The new G4X line features an upgraded microcontroller and communications chip at its core. This combination allows for much faster data transfer of the expanded 512MB of logging data, which is now capable of having up to 250 channels recorded.
While the full line of stand-alone Link ECUs is available in G4X trim, the plug-and-play units are still in the process of being upgraded. Look for the G4X-based plug-and-play applications to come soon, starting with support for the Honda S2000 and the JZX100.
One of my biggest gripes has been that a complete Haltech setup requires a lot of boxes. The ECU, an ignitor module, a separate wideband box. Then, I also have a CAN hub and my power distribution system. That’s 5 devices sitting on the floor, with lots of wires running between them. And that’s assuming you had enough I/O off the main ECU and didn’t need an expander. The new Nexus R5 that was exclusively debuted at the PRI show changes all of that.
Haltech started from the ground up and asked themselves what it would take to run a pro-mod style car with just one box, and this is what they came up with. The Nexus R5 is an ECU, a power distribution module (PDM) and a 2-channel wideband all in one unit. It features four dedicated 25-amp outputs that can be used in a PWM configuration on a proper DTP connector. Want to run injectors, coils, a trans brake, or some other monster kit directly from your ECU? Check.
It also features 12 other 8-amp outputs, but the output doesn’t stop there, because it then includes 18 peak/hold injector drivers that can also be used as low side drive outputs, and then 12 more low current ignition outputs that can also be used as low side drive outputs.
For those challenged with simple math, like me, that’s a grand total of 46 outputs.
Except that it also features 8 low side drive outputs and then 4 push-pull / h-bridge outputs, which mostly is used for drive-by-wire. So technically that’s 58 outputs…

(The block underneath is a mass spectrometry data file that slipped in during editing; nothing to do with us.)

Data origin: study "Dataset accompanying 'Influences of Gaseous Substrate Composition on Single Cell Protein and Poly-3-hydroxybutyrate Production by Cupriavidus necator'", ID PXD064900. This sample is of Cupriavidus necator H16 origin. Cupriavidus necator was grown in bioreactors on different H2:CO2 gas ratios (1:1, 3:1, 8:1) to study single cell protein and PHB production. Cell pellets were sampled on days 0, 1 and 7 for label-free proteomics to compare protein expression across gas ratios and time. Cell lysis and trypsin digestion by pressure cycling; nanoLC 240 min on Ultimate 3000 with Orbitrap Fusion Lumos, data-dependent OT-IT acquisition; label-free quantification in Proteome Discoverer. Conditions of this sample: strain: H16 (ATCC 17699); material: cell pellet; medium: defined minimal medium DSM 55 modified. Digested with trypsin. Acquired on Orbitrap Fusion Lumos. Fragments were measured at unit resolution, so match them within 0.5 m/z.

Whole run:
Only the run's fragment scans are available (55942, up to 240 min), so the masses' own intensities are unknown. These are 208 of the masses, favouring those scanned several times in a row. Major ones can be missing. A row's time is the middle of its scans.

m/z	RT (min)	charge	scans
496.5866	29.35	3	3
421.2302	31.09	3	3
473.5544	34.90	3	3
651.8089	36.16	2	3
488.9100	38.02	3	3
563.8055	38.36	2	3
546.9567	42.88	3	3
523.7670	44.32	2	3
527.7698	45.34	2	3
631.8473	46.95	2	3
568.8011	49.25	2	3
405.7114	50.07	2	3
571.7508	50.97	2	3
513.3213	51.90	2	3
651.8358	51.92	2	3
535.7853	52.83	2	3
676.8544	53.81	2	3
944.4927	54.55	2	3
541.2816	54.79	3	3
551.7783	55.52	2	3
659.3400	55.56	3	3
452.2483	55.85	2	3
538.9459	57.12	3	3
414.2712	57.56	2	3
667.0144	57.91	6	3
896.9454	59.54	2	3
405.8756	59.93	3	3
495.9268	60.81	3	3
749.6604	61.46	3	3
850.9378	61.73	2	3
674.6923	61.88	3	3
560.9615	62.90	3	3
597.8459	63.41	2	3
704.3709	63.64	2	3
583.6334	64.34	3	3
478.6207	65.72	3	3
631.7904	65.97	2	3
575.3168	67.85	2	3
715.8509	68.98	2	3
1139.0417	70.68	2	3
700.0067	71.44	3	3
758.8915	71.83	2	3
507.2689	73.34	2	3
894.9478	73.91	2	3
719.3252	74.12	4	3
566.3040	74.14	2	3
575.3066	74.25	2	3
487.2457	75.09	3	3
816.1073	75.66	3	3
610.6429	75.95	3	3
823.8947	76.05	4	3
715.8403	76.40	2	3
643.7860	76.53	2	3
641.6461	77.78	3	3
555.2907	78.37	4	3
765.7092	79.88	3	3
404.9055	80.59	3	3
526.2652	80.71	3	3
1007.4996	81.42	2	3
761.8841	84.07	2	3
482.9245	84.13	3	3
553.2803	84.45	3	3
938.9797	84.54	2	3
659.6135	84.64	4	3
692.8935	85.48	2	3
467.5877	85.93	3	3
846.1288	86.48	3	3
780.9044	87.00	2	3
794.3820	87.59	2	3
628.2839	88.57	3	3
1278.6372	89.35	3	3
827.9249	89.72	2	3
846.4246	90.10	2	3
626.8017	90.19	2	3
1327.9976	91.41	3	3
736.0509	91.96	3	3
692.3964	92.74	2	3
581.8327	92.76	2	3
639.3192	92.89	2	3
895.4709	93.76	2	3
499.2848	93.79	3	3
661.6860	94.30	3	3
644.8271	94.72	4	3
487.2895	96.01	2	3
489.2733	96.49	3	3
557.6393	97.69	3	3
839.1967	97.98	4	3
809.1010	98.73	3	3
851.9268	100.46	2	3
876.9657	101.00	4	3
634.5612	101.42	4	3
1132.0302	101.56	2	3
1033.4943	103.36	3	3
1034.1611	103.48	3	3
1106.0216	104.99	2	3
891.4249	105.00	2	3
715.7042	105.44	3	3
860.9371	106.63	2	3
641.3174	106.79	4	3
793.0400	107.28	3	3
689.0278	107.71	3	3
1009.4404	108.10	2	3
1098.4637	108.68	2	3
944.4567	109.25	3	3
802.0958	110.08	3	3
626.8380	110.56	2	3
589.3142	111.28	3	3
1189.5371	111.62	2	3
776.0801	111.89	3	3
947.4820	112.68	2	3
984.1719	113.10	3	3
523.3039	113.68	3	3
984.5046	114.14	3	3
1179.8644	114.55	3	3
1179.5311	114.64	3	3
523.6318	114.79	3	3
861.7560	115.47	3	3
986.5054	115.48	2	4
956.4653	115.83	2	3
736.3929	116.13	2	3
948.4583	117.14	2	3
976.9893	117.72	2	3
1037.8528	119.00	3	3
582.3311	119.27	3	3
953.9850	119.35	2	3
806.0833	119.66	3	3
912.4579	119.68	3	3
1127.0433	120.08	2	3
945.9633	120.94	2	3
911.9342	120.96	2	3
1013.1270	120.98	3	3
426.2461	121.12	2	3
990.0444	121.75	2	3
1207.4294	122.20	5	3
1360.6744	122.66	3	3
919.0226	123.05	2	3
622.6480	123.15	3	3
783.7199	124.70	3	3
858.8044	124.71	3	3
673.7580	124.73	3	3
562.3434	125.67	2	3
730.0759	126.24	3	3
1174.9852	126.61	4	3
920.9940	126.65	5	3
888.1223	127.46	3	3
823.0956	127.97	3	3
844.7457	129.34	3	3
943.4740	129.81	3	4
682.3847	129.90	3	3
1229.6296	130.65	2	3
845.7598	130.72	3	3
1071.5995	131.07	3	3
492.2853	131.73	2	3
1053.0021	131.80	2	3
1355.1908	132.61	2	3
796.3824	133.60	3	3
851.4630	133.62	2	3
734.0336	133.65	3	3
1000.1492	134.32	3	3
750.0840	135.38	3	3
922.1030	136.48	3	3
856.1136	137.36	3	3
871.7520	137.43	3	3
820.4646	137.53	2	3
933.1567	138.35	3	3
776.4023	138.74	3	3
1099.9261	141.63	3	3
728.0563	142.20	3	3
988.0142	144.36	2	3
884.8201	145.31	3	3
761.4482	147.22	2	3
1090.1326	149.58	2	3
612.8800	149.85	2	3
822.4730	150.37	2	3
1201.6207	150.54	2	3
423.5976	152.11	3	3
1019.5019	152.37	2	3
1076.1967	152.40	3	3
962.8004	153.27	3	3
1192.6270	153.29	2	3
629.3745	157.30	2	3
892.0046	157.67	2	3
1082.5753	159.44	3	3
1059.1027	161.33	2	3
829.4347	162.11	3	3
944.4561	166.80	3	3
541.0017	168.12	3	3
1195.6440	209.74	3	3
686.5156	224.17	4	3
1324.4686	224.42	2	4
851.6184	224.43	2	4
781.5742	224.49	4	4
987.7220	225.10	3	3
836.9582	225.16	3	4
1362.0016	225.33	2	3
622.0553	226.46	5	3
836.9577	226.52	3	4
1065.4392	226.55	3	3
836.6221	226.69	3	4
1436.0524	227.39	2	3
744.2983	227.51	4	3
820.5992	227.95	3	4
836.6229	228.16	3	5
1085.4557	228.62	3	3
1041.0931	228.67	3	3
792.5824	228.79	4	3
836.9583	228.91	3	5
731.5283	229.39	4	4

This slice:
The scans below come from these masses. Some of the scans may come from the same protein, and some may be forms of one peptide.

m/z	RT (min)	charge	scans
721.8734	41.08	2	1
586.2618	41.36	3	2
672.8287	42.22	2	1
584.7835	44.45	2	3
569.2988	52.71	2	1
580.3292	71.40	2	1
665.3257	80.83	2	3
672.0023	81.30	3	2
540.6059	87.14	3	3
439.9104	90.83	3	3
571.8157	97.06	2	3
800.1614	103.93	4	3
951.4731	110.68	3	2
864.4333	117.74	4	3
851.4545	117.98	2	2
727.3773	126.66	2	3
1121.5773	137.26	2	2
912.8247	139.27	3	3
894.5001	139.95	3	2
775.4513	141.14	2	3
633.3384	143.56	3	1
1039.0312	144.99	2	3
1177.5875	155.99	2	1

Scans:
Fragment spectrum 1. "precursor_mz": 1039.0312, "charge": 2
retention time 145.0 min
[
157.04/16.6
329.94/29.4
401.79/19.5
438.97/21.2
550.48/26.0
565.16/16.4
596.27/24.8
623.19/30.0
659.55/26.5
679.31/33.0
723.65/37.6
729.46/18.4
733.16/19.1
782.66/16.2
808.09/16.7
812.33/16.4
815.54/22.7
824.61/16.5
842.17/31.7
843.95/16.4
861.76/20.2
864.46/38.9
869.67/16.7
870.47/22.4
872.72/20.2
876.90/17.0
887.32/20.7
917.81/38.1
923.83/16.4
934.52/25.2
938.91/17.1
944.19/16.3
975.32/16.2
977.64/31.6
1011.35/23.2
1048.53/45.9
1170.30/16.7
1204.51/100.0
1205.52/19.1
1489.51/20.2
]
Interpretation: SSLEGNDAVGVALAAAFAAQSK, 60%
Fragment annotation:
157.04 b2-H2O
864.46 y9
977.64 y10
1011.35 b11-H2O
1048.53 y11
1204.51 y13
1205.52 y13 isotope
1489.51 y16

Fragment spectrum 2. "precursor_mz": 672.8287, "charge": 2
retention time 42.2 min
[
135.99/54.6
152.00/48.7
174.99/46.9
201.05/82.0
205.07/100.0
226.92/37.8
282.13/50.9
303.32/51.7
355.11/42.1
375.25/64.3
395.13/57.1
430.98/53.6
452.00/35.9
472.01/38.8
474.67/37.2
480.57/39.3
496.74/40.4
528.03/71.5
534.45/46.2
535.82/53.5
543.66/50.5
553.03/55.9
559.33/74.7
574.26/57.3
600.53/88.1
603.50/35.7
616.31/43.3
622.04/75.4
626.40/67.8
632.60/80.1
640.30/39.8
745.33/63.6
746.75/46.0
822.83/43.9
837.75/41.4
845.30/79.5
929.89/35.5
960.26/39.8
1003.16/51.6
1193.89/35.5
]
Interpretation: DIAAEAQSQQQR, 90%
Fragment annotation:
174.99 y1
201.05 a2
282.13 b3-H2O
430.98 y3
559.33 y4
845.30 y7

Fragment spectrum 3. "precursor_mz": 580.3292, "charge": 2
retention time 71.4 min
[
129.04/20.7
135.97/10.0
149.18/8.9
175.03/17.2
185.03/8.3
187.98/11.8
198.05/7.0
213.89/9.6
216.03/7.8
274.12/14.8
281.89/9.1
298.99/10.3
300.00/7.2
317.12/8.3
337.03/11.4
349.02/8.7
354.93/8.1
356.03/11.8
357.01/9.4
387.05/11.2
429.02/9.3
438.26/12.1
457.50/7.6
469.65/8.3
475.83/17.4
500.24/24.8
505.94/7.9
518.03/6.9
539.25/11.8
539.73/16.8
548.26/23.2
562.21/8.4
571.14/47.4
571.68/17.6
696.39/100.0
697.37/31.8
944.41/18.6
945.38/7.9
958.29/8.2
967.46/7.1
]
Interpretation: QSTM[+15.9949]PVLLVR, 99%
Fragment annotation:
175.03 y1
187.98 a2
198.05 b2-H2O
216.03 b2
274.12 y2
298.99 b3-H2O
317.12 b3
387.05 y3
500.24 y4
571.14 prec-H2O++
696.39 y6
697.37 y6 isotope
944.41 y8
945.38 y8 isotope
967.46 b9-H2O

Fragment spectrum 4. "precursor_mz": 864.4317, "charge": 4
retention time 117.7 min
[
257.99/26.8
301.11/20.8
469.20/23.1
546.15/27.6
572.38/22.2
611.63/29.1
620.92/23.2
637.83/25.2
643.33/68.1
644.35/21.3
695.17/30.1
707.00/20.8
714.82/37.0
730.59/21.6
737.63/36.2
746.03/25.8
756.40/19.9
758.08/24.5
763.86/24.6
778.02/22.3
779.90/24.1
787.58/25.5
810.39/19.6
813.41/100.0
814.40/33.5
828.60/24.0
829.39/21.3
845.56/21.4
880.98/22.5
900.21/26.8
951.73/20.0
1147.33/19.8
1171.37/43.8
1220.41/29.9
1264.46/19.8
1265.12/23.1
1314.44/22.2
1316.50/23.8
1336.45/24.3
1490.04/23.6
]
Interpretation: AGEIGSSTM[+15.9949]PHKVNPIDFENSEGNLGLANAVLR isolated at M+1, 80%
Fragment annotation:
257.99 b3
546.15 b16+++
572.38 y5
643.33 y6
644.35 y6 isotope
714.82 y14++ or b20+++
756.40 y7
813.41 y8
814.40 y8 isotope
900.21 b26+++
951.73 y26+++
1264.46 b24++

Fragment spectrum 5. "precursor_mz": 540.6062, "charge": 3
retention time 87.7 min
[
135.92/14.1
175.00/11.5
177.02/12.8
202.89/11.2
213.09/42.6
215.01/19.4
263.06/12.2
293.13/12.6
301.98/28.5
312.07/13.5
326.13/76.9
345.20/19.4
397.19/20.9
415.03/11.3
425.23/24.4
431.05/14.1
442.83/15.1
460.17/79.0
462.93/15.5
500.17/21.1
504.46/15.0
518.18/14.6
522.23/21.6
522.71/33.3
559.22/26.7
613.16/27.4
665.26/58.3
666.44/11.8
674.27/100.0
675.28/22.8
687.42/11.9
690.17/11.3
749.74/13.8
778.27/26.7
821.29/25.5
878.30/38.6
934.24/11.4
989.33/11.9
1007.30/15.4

The Nexus R5 then assembles an impressive array of inputs, with 23 analog and 10 pulsed (which can also double as analog) inputs. And don’t forget the 2 onboard wideband controllers which can run NTK or LSU4.9 sensors. Oh, and 3 dedicated CAN ports.
The icing on the cake is that the Nexus R5 even has a built-in WiFi access point so that you can connect your laptop wirelessly to the Nexus’ network for tuning. Oh, and Haltech is releasing a completely new line of software for programming the Nexus, and it’ll be backwards compatible with the Elite series.
I’m feeling a little bit out of breath.
To give you an idea just how hot-off-the-presses this release is, I was trying to maybe kinda get my prestigious tuner friend (who designs electronics packages for IMSA vehicle manufacturers — think TCR) a sample unit, and the folks at Haltech couldn’t even get their own sample units!
This thing is a definite game changer, so keep your eyes peeled and your wallets open.
JE has been producing the SRP line for quite some time. Designed to be a bit of a more budget friendly piston, that doesn’t mean it compromises on quality or features. While the SRP Pro introduces different forging techniques to achieve some lightness, it is still using a 4032 aluminum. Now, the SRP Pro 2618 introduces a race level material construction at a sportsman level price. Combining the feature rich forging of the Pro, the Pro 2618 now adds more durability to the mix. The SRP Pro 2618 is targeted only for domestic applications at this time.
Also this year, JE introduced the Ultra piston lineup. This is the most “feature dense” piston that JE offers today. Combining JE’s standard ceramic coating, lateral gas ports, their perfect skirt, and thicker wrist pins might have been enough. But JE didn’t stop there and decided to invent an entirely new forging technology that they call “aligned grain flow”.
This proprietary new forging technology helps the metal grains to flow around key structural elements during the manufacturing process, allowing the final assembly to be stronger without requiring more material (and thus, without requiring more weight). While the Ultra piston was launched last year, new import applications as well as big- and small-block options are being added to the lineup.